I eat what I eat – making meals about nutrition, sustenance, and socializing – and then I move on. I certainly don’t go out of my way to make “treyf” choices, but it’s not a preeminent concern of mine either.

Maybe we can achieve those “meaningful and enduring” things for ourselves and future generations because we’re not obsessing about what we consider to be JUST FOOD. So we can instead devote our time to things we believe have “real meaning and substance”: Acts of tikkun olam, spending time with our families, lighting Shabbat candles, or (as I did last year) attending a year-long series of classes to become Bat Mitzvah at the age of 49. THOSE things are part of “what is G-d to me” – not a d*mn cookie.

To unilaterally claim that someone is “lost to Jewish [sic]” because they eat a sausage link is absolutely ridiculous.

My life HAS “real meaning and substance”; in NO way am I “ignoring G-d” – I feel a connection that does not depend upon mitzvot… and trust me: I’m as much a Jew as any other. So is my husband; so is our son. And I have PLENTY of hope, and confidence in our “legacy”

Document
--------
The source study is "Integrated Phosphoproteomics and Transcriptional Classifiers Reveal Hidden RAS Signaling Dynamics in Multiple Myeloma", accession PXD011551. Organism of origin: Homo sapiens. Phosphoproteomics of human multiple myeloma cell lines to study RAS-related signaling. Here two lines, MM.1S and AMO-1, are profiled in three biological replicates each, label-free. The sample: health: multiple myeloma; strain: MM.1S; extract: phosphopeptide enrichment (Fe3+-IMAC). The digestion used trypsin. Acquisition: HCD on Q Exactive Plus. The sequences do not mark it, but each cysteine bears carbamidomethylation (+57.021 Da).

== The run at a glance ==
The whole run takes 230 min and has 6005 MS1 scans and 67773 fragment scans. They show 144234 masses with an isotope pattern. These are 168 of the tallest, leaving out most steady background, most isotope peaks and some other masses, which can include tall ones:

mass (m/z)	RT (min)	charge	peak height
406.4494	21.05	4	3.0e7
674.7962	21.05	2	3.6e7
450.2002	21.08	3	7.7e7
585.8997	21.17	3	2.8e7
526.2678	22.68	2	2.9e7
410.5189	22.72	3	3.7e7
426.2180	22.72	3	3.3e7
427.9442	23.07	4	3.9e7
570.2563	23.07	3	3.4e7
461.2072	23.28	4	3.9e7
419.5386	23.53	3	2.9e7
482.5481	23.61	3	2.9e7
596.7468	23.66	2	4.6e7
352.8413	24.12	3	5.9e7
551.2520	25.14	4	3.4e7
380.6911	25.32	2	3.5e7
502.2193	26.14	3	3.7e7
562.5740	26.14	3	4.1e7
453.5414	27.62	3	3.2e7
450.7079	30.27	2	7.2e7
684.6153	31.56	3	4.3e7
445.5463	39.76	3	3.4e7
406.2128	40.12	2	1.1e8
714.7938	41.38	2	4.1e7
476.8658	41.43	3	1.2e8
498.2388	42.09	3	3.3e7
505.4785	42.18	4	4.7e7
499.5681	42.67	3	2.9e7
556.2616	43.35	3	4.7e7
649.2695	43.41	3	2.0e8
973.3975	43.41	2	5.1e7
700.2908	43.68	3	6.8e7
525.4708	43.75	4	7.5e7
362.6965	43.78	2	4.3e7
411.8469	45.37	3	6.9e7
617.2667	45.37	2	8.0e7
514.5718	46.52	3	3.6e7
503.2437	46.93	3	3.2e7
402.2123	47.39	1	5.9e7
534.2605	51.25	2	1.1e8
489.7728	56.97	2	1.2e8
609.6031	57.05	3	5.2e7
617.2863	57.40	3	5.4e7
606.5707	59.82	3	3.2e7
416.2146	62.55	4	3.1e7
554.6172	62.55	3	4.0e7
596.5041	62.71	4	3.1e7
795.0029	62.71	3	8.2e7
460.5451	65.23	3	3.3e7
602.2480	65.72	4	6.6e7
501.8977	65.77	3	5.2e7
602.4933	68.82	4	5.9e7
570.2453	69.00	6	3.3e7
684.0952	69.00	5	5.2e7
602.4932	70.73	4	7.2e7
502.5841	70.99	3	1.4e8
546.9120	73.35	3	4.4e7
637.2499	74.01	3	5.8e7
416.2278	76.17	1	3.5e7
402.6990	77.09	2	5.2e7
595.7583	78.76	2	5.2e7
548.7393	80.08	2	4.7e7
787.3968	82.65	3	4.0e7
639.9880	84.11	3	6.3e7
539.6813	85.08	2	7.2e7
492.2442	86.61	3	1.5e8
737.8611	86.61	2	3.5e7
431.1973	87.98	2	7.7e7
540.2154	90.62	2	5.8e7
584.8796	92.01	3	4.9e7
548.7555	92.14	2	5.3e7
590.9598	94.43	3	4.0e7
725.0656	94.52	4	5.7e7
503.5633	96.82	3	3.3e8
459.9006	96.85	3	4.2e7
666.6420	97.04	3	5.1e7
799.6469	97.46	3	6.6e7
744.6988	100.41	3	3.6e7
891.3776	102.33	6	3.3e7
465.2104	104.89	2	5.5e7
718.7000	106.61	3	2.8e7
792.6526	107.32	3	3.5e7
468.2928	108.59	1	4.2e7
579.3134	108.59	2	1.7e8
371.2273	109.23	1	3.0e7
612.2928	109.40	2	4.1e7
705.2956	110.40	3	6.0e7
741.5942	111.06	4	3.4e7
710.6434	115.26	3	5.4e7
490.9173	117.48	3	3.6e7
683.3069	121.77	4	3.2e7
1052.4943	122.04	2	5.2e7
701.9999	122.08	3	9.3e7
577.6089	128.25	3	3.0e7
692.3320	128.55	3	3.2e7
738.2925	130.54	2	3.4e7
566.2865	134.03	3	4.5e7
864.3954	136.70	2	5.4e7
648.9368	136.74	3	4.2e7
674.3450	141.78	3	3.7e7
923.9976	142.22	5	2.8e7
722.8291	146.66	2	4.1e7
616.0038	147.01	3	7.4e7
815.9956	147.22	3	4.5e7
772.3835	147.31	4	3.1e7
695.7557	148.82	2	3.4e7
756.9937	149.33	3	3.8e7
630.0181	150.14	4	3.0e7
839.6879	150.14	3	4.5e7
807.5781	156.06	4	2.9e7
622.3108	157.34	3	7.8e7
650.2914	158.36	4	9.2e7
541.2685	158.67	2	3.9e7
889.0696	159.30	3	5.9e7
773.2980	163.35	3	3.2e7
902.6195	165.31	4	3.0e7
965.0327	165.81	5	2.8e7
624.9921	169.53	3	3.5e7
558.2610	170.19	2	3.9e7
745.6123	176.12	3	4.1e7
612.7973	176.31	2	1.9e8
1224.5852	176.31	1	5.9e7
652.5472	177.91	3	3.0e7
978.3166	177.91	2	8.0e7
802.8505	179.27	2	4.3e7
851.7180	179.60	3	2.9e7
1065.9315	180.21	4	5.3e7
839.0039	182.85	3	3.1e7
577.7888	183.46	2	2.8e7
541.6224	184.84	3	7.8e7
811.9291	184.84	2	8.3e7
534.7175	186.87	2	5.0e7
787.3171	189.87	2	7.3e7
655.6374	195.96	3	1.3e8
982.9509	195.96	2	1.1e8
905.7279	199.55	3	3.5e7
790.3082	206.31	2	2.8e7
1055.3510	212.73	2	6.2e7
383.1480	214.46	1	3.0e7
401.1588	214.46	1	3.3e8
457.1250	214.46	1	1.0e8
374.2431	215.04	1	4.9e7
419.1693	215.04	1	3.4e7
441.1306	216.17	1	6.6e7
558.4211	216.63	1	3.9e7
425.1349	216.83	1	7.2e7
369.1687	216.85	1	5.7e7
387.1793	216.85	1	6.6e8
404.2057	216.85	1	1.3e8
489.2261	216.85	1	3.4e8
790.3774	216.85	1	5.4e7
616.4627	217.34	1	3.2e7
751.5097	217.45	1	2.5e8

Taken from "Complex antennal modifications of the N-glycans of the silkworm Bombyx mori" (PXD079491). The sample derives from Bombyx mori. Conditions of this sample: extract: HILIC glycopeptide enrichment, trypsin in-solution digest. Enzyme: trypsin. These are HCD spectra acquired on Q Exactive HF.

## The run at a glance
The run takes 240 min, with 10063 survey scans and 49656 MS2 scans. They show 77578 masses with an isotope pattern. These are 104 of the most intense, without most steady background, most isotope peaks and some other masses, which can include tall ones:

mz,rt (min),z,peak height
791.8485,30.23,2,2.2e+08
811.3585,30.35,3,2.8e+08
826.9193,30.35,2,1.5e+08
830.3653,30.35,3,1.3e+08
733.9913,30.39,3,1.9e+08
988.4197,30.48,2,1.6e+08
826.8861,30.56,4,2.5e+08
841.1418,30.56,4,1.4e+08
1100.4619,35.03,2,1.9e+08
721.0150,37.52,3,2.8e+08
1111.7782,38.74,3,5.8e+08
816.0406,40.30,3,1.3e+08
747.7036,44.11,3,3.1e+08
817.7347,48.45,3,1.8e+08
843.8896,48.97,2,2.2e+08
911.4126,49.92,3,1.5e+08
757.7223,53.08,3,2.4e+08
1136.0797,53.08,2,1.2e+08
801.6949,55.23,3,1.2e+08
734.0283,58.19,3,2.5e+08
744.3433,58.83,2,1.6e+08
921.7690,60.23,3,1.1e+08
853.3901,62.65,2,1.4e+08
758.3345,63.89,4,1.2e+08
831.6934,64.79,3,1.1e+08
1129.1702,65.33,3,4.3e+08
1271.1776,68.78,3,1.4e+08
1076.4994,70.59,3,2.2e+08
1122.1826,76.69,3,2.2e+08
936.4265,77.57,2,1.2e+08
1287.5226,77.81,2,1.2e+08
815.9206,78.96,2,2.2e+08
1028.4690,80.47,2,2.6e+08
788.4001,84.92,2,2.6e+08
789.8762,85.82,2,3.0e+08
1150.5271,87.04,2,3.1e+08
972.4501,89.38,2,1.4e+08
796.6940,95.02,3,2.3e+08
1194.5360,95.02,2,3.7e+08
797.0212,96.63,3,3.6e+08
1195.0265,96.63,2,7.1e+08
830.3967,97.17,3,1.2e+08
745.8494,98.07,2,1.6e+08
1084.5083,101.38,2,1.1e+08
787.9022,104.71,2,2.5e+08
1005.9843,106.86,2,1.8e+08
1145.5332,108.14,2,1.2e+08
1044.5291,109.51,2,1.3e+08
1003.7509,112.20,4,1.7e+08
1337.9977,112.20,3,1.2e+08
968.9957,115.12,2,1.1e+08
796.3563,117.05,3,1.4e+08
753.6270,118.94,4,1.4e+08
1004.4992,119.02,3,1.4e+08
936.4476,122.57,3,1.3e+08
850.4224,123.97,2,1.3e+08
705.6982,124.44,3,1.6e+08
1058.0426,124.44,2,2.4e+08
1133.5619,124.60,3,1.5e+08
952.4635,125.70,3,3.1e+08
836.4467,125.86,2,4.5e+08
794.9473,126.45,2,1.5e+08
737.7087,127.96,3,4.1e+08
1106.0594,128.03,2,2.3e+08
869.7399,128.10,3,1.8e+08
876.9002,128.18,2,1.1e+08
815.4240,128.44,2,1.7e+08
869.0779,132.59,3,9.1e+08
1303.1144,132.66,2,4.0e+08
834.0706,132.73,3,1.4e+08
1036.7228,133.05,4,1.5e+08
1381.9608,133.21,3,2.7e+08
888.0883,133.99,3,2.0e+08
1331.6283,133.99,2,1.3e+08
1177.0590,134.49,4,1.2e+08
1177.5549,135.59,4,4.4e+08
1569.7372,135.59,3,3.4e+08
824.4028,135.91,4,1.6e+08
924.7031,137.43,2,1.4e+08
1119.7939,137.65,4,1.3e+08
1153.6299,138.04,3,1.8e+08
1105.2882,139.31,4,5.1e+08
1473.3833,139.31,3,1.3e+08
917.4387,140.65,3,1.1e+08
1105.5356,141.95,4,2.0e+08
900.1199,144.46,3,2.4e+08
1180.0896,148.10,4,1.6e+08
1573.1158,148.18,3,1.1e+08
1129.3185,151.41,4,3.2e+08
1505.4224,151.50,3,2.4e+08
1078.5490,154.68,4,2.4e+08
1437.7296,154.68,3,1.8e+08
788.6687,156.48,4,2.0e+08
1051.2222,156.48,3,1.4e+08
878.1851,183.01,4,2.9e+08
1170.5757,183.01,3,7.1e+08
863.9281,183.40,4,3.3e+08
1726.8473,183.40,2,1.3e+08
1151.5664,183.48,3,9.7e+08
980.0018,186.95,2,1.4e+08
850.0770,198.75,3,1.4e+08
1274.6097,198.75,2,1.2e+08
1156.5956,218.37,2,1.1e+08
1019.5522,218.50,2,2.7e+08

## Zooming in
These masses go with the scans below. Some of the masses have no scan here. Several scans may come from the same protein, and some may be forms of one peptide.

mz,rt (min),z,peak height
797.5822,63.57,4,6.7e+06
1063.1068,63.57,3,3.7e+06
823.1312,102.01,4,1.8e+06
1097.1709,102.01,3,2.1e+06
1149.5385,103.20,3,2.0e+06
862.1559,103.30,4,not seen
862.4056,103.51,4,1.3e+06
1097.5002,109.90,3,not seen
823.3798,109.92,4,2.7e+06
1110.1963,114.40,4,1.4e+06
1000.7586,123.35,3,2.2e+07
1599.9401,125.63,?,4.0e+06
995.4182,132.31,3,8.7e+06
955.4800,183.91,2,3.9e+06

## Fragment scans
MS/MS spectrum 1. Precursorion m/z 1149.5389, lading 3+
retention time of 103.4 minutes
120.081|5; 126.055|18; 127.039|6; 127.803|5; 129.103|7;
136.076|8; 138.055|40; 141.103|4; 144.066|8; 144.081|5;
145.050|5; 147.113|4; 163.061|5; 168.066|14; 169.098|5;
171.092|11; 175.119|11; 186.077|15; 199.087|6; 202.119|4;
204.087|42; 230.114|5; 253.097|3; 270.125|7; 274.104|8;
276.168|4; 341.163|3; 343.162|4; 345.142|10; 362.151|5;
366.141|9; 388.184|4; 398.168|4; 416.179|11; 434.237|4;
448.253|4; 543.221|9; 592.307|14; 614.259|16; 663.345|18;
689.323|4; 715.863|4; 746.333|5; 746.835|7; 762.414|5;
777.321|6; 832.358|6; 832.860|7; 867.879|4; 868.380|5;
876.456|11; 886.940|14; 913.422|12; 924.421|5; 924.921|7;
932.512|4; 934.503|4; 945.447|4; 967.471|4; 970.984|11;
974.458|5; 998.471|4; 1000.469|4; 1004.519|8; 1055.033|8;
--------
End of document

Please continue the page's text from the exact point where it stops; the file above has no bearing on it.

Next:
“Expecting children to reason is asking wisdom from a turnip. The same is true of these fru-fru denominations that let everybody decide what they “feel like” doing vis-a-vis spiritual practice.”

Learning to reason is a process. Just as I wouldn’t let a six year-old decide what to eat for dinner every night or whether to go to school each day, I would not provide carte blanche freedom of choice in this realm, either. But if we provide them with information, with insights, with good options to choose from … then yes, kids grow and learn to make informed choices because we’ve taught them to do so.

I assume that you’re referring to Reform Judaism when you derisively refer to “fru-fru” denominations. (Thanks for that, btw) As I stated (way) above in this thread, Reform Judaism is not synonymous with being a “cafeteria Jew”. At least, it’s not to me or the people I know. Reform Judaism is also a “process”, of sorts – it encourages questioning, discourse, learning. All of these lead to informed decisions.